Hiking Palm Springs, California: the oasis and the desert
We love to find places that everybody talks about but nobody knows the cool stuff you can do there. One such place is Palm Springs, California. I mean, everybody goes there for a nice weekend or a relaxing vacation, but besides golf, gay bars and swimming pools, what is there? The ACTUAL Palm Springs!! Agua Caliente Indian Canyons is the reason for the name, and hiking Palm Springs is awsome!
Have you been to Palm Springs and know what we’re talking about? Been thinking about a visit maybe but didn’t know what to do beyond golf and shopping? Well, let us give you some motivation to make a weekend trip out of it or at least get you away from the pool for a few hours.
WARNING: The Indian Canyons and Tahquitz Canyon are closed until further notice due to the 2018 fires. We’ll update our site as soon as the tribe reopens the canyons.
What you'll find...
Locale of Palm Springs Indian Canyons
A two hour drive from Los Angeles, Orange County or San Diego, Palm Springs lies to the east of the coastal cities. You’ll have to pass through Riverside or Ontario, so plan for city traffic on your drive… or you can just take a short flight from any of the Southern California airports. Actually, most West Coast airports have direct flights into Palm Springs.
Once you’re in town, drive right through to the end and follow the signs for Agua Caliente Indian Canyons. After about ten minutes you’ll be at the park entrance. Pay your fee and pick where you’d like to begin, then enjoy hiking Palm Springs and all its glory.
Tip: if you head north from Palm Springs, you come to 29 Palms and the entrance to Joshua Tree National Park. We haven’t taken the kids yet, but our friend Erin, the Thrifty Travelista, headed to Joshua Tree for the Spring Superbloom and her pictures were incredible!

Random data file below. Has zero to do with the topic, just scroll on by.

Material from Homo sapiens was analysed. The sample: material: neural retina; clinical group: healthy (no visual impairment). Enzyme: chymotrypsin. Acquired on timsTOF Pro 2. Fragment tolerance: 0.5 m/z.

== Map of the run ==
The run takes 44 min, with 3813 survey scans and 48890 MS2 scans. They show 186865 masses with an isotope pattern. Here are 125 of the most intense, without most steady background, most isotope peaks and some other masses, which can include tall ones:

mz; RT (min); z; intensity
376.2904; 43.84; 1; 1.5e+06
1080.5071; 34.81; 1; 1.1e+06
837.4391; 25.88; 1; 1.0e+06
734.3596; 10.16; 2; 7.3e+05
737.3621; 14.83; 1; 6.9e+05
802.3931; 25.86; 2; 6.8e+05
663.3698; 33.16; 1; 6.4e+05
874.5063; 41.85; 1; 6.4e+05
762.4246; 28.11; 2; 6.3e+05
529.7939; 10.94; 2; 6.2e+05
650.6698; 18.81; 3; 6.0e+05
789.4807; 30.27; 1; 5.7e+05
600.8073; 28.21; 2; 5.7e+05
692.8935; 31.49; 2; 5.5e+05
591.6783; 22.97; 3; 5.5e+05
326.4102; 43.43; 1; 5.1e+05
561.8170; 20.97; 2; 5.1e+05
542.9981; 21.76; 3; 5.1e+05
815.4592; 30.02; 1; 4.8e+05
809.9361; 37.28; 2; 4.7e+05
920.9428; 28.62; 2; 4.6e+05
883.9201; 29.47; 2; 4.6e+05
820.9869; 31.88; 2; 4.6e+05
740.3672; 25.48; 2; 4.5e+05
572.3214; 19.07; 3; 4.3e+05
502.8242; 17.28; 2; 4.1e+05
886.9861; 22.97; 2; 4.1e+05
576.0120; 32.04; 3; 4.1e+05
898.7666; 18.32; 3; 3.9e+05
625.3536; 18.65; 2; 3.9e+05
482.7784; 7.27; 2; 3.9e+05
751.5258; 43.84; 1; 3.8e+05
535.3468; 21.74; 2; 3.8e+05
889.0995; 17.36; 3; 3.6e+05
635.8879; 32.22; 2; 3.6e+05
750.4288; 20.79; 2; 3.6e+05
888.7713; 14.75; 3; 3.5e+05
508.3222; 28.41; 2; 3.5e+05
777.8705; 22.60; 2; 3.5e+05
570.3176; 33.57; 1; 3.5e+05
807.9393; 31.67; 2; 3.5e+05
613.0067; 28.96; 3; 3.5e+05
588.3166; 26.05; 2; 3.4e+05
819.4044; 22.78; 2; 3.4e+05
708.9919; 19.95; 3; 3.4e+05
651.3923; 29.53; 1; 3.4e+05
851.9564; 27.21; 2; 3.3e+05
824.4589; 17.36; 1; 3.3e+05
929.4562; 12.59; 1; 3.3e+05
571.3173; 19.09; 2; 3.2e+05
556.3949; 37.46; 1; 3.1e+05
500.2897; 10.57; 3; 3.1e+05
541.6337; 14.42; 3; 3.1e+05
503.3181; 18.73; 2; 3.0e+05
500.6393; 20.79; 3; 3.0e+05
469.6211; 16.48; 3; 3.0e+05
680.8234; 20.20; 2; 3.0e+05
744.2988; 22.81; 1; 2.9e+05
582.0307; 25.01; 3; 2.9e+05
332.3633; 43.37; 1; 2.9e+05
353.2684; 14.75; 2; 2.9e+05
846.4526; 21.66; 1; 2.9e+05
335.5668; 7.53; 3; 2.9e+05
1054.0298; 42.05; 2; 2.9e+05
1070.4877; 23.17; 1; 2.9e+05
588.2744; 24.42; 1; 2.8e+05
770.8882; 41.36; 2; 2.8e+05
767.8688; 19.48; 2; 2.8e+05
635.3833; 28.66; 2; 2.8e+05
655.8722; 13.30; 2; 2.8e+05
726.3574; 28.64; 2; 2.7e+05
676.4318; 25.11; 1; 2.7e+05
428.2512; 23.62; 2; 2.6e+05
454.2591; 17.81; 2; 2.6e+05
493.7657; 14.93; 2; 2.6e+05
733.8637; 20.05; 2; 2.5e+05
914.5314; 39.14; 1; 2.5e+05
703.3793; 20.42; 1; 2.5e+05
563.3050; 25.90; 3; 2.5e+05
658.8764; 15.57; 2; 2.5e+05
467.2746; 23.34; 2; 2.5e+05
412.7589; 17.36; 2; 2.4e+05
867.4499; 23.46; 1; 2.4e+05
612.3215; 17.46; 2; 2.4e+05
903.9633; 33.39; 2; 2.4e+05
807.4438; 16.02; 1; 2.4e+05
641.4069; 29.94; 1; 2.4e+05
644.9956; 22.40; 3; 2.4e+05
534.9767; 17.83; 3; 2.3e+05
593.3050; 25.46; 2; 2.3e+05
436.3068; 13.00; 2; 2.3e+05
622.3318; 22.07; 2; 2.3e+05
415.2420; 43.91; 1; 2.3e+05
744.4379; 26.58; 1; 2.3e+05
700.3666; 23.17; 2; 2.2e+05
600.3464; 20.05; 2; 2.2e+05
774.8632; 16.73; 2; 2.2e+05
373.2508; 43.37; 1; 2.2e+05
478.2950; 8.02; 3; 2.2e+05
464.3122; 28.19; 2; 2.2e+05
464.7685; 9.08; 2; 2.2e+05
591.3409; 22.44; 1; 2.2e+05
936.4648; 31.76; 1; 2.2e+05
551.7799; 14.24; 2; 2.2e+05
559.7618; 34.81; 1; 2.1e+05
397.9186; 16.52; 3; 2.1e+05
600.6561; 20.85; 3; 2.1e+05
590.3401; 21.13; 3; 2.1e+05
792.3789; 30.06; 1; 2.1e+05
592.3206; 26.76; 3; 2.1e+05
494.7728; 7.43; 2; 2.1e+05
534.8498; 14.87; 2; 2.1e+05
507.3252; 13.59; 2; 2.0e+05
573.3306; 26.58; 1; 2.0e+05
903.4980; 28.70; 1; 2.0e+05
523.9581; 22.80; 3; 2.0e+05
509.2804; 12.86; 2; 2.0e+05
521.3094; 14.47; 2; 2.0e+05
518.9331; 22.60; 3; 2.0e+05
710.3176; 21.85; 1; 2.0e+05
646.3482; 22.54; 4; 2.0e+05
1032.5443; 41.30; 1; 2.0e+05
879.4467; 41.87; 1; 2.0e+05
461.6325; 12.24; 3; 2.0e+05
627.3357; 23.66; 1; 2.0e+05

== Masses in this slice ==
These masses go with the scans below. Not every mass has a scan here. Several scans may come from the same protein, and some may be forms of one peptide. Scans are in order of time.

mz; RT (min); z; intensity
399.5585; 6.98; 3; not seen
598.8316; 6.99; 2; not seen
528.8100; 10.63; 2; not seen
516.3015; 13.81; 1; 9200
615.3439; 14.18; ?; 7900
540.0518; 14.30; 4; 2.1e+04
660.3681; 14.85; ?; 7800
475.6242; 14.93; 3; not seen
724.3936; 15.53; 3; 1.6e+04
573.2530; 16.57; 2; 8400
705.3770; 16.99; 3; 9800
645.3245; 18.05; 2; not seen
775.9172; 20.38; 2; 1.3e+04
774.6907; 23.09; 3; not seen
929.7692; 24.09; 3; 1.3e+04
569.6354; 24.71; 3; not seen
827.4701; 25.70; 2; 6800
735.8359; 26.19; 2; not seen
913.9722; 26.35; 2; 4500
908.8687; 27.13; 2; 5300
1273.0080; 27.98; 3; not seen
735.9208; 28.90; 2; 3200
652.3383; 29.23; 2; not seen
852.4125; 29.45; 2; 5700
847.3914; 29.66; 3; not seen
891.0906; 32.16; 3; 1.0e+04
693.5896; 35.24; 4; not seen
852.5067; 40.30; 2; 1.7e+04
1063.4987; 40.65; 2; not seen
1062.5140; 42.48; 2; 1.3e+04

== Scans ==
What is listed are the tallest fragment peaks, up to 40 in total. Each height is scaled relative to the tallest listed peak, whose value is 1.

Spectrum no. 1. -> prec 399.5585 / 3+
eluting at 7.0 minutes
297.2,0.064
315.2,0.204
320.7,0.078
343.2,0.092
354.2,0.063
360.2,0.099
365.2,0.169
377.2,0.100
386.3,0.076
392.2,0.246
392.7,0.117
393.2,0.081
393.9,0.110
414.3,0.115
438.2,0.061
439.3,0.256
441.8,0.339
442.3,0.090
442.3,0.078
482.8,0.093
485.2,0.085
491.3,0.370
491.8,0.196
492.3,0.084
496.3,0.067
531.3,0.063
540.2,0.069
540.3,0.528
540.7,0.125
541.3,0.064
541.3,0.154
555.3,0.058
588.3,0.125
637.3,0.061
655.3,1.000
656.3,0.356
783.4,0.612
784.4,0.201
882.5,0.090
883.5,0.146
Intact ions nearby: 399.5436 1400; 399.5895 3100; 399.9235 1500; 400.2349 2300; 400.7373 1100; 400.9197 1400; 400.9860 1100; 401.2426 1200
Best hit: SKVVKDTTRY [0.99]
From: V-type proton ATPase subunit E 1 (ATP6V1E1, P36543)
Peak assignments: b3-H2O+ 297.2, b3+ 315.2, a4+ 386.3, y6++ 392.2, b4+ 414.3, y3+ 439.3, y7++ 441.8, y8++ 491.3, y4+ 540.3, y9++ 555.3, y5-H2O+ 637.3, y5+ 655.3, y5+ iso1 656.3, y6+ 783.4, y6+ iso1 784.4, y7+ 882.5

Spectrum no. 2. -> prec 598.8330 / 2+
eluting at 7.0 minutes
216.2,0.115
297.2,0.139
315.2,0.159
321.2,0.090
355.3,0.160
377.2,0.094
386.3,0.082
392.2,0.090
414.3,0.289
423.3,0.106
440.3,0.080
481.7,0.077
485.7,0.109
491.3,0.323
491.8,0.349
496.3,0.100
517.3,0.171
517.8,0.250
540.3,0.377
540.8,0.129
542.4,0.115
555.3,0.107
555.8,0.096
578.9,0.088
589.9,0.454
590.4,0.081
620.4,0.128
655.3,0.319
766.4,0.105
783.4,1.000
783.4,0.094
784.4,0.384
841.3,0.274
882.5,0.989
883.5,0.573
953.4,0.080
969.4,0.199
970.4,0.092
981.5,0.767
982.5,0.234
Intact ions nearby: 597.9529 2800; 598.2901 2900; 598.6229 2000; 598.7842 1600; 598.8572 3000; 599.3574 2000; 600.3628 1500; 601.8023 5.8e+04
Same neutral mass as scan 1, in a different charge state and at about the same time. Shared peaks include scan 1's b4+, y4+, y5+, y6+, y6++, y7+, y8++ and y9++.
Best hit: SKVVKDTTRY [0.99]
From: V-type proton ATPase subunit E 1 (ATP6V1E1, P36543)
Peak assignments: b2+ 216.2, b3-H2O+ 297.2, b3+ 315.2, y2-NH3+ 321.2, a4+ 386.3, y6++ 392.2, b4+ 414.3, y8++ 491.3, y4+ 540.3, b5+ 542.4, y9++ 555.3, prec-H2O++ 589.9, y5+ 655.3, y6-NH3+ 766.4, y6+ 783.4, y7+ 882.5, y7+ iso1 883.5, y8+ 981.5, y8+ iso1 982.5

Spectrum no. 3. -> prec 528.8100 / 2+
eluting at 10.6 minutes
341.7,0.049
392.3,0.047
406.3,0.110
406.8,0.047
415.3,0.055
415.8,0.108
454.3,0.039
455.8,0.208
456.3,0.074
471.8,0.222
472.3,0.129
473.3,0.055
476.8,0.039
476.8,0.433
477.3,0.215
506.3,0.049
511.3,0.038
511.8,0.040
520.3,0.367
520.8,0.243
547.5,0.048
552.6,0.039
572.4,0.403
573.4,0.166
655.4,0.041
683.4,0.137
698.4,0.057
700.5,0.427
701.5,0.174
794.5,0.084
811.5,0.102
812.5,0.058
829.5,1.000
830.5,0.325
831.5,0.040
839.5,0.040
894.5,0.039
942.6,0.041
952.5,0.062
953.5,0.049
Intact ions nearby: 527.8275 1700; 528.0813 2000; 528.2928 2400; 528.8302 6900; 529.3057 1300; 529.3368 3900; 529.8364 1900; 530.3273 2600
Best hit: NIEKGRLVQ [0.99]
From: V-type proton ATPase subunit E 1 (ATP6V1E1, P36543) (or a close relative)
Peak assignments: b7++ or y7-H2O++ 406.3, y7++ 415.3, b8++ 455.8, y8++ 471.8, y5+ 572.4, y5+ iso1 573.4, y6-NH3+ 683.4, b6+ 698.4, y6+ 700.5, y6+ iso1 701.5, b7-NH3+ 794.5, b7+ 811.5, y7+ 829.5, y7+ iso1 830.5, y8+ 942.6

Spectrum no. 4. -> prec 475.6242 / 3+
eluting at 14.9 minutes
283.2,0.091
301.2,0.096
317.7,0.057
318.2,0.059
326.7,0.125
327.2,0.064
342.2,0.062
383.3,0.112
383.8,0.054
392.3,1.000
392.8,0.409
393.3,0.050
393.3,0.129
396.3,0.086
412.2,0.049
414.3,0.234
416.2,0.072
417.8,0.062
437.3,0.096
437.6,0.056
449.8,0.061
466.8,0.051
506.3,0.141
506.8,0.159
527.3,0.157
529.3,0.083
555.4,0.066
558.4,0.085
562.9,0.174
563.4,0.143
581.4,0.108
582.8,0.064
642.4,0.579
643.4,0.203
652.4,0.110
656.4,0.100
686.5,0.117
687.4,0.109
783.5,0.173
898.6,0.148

Travel idea: if you’re doing our Mountain National Parks road trip, you can add things like hiking Palm Springs and visiting Joshua Tree National Park to the plan.
History of the Palm Springs area
The Cahuilla Tribe has been in the Palm Springs area for thousands of years. Petroglyphs and ancient irrigation systems in the canyons and higher ground have been found throughout the Coachella Valley. With the advance of Western culture through California and the railroads taking land all over, the Cahuilla Tribe was place on the Agua Caliente Reservation. Not cool at all. Don’t get me started on the USA’s manifest destiny practices…
The tribe has since opened up the Reservation to the public to access and enjoy the actual palm springs, the many canyons and they share their culture through the Visitors Center and Trading Post. It’s pretty cool how they’ve opened the area to the world.
The town of Palm Springs, outside of the reservation, has long been a cool hangout and getaway spot for Hollywood and senior citizens. As early at the 1910s Palm Springs was a gay destination starting with comfortably out citizens (not a ton) and then growing with hotels and resorts catering to a community looking to have a place they can escape and vacation in the sun. Today, it’s an inclusive, diverse destination with great restaurants, shopping, swimmin’ pools and movie stars. And hiking.
Hiking Palm Springs in the Indian Canyons
So, most people visiting Palm Springs don’t realize that there is a reason it’s called “Palm Springs.” Deep in the Indian Canyons of Agua Calientes there are mountain springs that feed into beautiful palm oases. The streams are cold and perfect, the vegetation lush…and above it is the desert, full of cactus and scorching sun.
Prepping for the hikes
It goes without saying that you’ll need to bring lots of water. Hiking in the desert, even down in the oasis of the canyons is hot. The wind when you’re on the rim of the canyon has quite the drying effect and you’ll notice it quickly. If you don’t have a Camelback or like product, this is the hike to make you buy one.
Also, don’t forget your sunblock. Actually, here’s the list of what you’ll need:
Camelback or water system
Shoes that can get wet or closed toed sporty sandals